The Greenpeace report "Chemical contamination at e-waste recycling and disposal sites in Ghana", released on August 5th 2008, exposes the extent of environmental contamination caused by recycling and disposal of e-waste in Ghana. Analysis of soil and sediment taken from two electronic waste (e-waste) scrap yards in Ghana has revealed severe contamination with hazardous chemicals. (1)

Some of the samples contained toxic metals including lead in quantities as much as one hundred times above levels found in uncontaminated soil and sediment samples. Other chemicals such as phthalates, some which are known to interfere with sexual reproduction, were found in most of the test samples. One sample also contained a high level of chlorinated dioxins, known to promote cancer.


The nature and extent of chemical contamination found at these sites in Ghana is similar to that previously exposed by Greenpeace for e-waste open-burning sites in China and India.(3).


"Many of the chemicals released are highly toxic, some may affect children's developing reproductive systems, while other can affect brain development and the nervous system," said Dr. Kevin Brigden of Greenpeace International. In Ghana, China and India, workers, many of them children, may be exposed to substantial levels of these hazardous chemicals.


Containers filled with old and often broken computers, monitors and TVs - from brands including Philips, Canon, Dell, Microsoft, Nokia, Siemens and Sony - arrive in Ghana from Germany, Korea, Switzerland and the Netherlands under the false label of "second-hand goods". The majority of the containers' contents end up in Ghana's scrap yards to be crushed and burned by workers, often children, sometimes using only their bare hands. This method not only pollutes the environment but also exposes workers to potentially toxic dust and fumes. This crude "recycling" is done in search of metal parts, mostly aluminium and copper, which sells for approximately 2 US Dollars per five kilos.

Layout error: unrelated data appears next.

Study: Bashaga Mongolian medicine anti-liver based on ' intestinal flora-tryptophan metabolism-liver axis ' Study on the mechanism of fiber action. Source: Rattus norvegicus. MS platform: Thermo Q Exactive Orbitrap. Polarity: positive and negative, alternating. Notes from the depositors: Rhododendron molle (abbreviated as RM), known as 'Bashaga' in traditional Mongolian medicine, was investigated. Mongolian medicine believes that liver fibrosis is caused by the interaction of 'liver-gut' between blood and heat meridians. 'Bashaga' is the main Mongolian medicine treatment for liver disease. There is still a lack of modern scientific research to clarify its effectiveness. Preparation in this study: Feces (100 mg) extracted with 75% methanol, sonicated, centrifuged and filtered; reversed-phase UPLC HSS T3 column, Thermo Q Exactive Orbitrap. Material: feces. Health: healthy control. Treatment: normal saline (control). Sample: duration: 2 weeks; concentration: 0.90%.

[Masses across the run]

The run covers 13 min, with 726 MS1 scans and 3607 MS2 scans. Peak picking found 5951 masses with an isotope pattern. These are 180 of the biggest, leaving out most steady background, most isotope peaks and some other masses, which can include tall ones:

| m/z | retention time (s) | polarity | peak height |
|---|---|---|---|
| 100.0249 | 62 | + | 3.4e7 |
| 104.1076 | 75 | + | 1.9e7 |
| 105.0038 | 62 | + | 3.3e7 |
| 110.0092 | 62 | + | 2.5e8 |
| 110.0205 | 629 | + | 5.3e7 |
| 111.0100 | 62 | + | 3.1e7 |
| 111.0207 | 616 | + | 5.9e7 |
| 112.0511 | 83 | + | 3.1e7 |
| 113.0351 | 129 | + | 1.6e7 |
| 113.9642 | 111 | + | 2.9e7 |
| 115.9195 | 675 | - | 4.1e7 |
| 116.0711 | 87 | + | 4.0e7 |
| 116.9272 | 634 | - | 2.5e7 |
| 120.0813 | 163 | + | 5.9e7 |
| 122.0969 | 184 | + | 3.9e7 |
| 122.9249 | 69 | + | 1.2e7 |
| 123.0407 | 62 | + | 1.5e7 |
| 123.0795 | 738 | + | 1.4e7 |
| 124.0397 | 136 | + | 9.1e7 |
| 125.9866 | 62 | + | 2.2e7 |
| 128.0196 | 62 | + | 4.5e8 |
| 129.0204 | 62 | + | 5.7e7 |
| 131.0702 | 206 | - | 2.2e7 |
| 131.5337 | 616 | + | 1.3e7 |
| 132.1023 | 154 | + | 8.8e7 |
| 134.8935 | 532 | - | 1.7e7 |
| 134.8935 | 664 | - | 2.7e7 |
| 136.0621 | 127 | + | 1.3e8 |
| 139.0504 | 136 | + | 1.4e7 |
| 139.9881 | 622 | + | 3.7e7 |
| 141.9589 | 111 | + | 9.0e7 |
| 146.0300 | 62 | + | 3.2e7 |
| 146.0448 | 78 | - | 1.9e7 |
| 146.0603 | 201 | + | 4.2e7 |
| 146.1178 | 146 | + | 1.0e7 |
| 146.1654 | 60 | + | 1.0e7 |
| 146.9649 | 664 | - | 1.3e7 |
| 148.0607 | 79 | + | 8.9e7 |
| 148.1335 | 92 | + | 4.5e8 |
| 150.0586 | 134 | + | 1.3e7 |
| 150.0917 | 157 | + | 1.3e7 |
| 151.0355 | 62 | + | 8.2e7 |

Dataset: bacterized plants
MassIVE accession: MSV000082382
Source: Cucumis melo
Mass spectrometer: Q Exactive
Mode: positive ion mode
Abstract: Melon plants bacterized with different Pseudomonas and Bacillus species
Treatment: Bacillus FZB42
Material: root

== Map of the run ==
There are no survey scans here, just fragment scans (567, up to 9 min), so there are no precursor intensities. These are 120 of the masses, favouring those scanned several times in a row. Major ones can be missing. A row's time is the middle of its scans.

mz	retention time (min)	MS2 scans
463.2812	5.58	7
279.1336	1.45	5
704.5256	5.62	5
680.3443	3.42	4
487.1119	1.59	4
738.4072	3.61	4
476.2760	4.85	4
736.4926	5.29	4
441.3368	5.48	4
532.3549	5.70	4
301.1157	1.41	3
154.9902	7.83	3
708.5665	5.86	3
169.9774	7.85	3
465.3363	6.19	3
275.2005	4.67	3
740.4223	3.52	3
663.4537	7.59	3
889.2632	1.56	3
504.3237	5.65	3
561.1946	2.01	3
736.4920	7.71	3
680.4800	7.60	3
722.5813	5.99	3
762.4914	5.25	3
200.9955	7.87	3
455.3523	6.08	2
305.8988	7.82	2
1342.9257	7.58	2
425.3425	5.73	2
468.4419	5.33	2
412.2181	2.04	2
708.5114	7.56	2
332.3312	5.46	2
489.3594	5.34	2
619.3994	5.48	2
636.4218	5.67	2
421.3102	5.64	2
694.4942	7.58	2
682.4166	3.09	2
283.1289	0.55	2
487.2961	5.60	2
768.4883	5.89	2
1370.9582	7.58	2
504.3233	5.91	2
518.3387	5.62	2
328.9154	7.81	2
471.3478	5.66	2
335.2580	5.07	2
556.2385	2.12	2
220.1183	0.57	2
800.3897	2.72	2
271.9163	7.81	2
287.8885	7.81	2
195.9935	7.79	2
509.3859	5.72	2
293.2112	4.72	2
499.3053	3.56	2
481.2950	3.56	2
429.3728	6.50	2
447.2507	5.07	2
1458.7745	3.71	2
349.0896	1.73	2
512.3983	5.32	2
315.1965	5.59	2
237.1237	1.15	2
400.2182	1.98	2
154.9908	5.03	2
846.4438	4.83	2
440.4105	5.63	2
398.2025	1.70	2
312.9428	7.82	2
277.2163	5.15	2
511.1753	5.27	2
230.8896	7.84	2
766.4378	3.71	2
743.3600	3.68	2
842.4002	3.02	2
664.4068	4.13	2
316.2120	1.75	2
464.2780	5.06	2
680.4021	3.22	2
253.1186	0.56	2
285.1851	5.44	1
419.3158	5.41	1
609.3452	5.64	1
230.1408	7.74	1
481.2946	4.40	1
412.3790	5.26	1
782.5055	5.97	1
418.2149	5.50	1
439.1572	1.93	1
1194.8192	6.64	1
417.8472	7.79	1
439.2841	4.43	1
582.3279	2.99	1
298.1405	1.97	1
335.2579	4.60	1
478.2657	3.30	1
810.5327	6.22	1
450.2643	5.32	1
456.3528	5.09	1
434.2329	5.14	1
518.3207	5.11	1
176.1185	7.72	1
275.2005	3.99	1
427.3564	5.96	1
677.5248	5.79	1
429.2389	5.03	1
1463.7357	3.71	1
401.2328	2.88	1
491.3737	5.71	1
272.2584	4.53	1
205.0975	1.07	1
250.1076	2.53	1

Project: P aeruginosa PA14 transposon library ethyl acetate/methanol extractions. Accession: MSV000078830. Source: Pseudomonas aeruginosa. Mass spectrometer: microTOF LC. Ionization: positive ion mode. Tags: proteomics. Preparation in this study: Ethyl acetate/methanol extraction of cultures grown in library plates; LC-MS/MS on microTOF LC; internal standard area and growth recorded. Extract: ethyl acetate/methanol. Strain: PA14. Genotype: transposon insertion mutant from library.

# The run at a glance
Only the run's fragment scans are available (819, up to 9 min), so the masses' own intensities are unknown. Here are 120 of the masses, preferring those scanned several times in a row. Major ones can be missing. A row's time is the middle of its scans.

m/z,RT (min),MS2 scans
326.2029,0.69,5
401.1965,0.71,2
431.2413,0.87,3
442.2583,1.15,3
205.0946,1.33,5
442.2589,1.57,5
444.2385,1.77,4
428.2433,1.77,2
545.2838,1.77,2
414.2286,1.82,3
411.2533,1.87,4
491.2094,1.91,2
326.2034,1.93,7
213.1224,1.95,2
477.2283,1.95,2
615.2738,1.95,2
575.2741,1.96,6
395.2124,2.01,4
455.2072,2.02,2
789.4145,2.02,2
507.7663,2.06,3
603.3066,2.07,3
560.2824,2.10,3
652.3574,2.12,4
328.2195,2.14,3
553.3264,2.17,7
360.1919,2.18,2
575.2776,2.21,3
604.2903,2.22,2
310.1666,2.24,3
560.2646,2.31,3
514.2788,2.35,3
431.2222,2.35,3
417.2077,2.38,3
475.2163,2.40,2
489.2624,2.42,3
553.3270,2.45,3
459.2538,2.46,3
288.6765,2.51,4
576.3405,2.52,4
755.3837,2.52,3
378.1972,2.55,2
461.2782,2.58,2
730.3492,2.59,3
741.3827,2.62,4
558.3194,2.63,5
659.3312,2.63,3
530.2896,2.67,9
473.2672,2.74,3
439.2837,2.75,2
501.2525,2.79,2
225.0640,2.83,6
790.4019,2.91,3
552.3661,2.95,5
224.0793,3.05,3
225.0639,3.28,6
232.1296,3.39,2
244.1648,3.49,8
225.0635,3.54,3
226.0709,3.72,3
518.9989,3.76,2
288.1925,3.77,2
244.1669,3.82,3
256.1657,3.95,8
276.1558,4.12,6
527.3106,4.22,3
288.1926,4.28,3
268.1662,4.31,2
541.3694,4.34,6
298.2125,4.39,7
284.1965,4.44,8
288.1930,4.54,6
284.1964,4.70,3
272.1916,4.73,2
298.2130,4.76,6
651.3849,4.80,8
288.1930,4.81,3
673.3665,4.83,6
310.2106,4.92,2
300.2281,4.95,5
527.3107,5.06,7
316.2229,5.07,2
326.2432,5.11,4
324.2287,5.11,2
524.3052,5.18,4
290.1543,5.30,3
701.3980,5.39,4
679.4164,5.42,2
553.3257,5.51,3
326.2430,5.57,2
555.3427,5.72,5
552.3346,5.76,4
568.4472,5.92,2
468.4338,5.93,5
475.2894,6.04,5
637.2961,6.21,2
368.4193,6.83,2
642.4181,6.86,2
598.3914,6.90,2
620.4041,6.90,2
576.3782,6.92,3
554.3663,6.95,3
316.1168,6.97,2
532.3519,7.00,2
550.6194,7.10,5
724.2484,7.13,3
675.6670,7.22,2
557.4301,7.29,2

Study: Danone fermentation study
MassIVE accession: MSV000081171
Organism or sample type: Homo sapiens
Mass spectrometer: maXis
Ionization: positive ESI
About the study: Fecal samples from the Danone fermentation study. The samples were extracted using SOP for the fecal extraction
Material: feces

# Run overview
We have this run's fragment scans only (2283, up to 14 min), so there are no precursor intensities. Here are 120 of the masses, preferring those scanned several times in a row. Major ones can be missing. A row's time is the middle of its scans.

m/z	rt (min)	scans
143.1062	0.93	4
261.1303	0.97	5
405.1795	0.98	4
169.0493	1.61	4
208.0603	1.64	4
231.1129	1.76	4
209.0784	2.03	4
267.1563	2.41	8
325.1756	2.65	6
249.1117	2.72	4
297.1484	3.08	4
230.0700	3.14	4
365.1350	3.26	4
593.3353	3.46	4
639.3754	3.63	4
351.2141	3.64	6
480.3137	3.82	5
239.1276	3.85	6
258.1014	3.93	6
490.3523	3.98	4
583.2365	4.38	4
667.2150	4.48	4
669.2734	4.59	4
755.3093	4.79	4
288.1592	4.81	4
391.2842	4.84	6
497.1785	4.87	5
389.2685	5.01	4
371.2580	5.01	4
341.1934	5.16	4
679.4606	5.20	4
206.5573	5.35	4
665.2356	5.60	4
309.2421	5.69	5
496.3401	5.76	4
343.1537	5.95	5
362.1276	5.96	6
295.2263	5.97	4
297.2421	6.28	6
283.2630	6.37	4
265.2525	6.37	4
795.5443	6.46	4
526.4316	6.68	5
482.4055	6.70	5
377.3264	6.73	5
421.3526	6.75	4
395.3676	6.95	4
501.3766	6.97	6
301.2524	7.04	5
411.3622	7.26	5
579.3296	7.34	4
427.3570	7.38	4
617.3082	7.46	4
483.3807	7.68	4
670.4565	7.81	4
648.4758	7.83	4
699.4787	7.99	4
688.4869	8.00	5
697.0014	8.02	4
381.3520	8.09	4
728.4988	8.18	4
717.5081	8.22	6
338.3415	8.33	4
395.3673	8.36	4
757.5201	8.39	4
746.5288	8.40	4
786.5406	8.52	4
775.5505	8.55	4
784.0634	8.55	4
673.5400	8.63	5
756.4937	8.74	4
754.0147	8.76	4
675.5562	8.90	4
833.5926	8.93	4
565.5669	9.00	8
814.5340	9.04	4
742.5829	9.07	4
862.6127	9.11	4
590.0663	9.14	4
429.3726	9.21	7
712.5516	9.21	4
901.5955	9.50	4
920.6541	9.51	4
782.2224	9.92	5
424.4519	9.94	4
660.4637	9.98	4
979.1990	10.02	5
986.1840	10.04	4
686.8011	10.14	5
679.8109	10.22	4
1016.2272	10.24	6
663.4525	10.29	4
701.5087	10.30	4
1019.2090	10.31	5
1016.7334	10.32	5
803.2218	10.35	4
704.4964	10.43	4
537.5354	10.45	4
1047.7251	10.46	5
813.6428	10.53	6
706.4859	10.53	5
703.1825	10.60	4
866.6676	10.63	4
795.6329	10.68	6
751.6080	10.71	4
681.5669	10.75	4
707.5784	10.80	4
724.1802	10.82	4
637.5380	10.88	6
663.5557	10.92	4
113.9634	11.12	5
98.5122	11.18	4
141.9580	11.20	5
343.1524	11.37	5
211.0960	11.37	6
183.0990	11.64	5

"Unless companies eliminate all hazardous chemicals from their electronic products and take responsibility for the entire lifecycle of their products, this poisonous dumping will continue," said Martin Hojsik, Greenpeace International toxics campaigner. "Electronics companies must not allow their products to end up poisoning the poor around the world."


Further contact information for reporters to get video, photos or report details.


 Greenpeace campaigns for electronics producers to:

• lead the way by voluntarily phasing out all hazardous chemicals and materials from their products


• take responsibility for the entire life cycle of their products, which includes responsibility at the products’ end-of-life, such as through effective take back and recycling schemes that are offered free of charge and globally (wherever their products are sold)


• take the necessary steps to individualise their financial responsibility, and internalise their own products end-of-life costs and


• encourage the introduction, in all countries, of adequately stringent regulation for both the manufacture of electronic equipment and the end-of-life waste management.


E-waste has to be minimised. Unavoidable e-waste must be recycled and disposed of as safely as possible. This can in part be achieved through design of products with greater life-spans, that are safer and easier to repair, upgrade and recycle, and which, as far as possible, avoid the use of hazardous chemicals.



Take action

, write to the companies' CEOs and demand greener computers.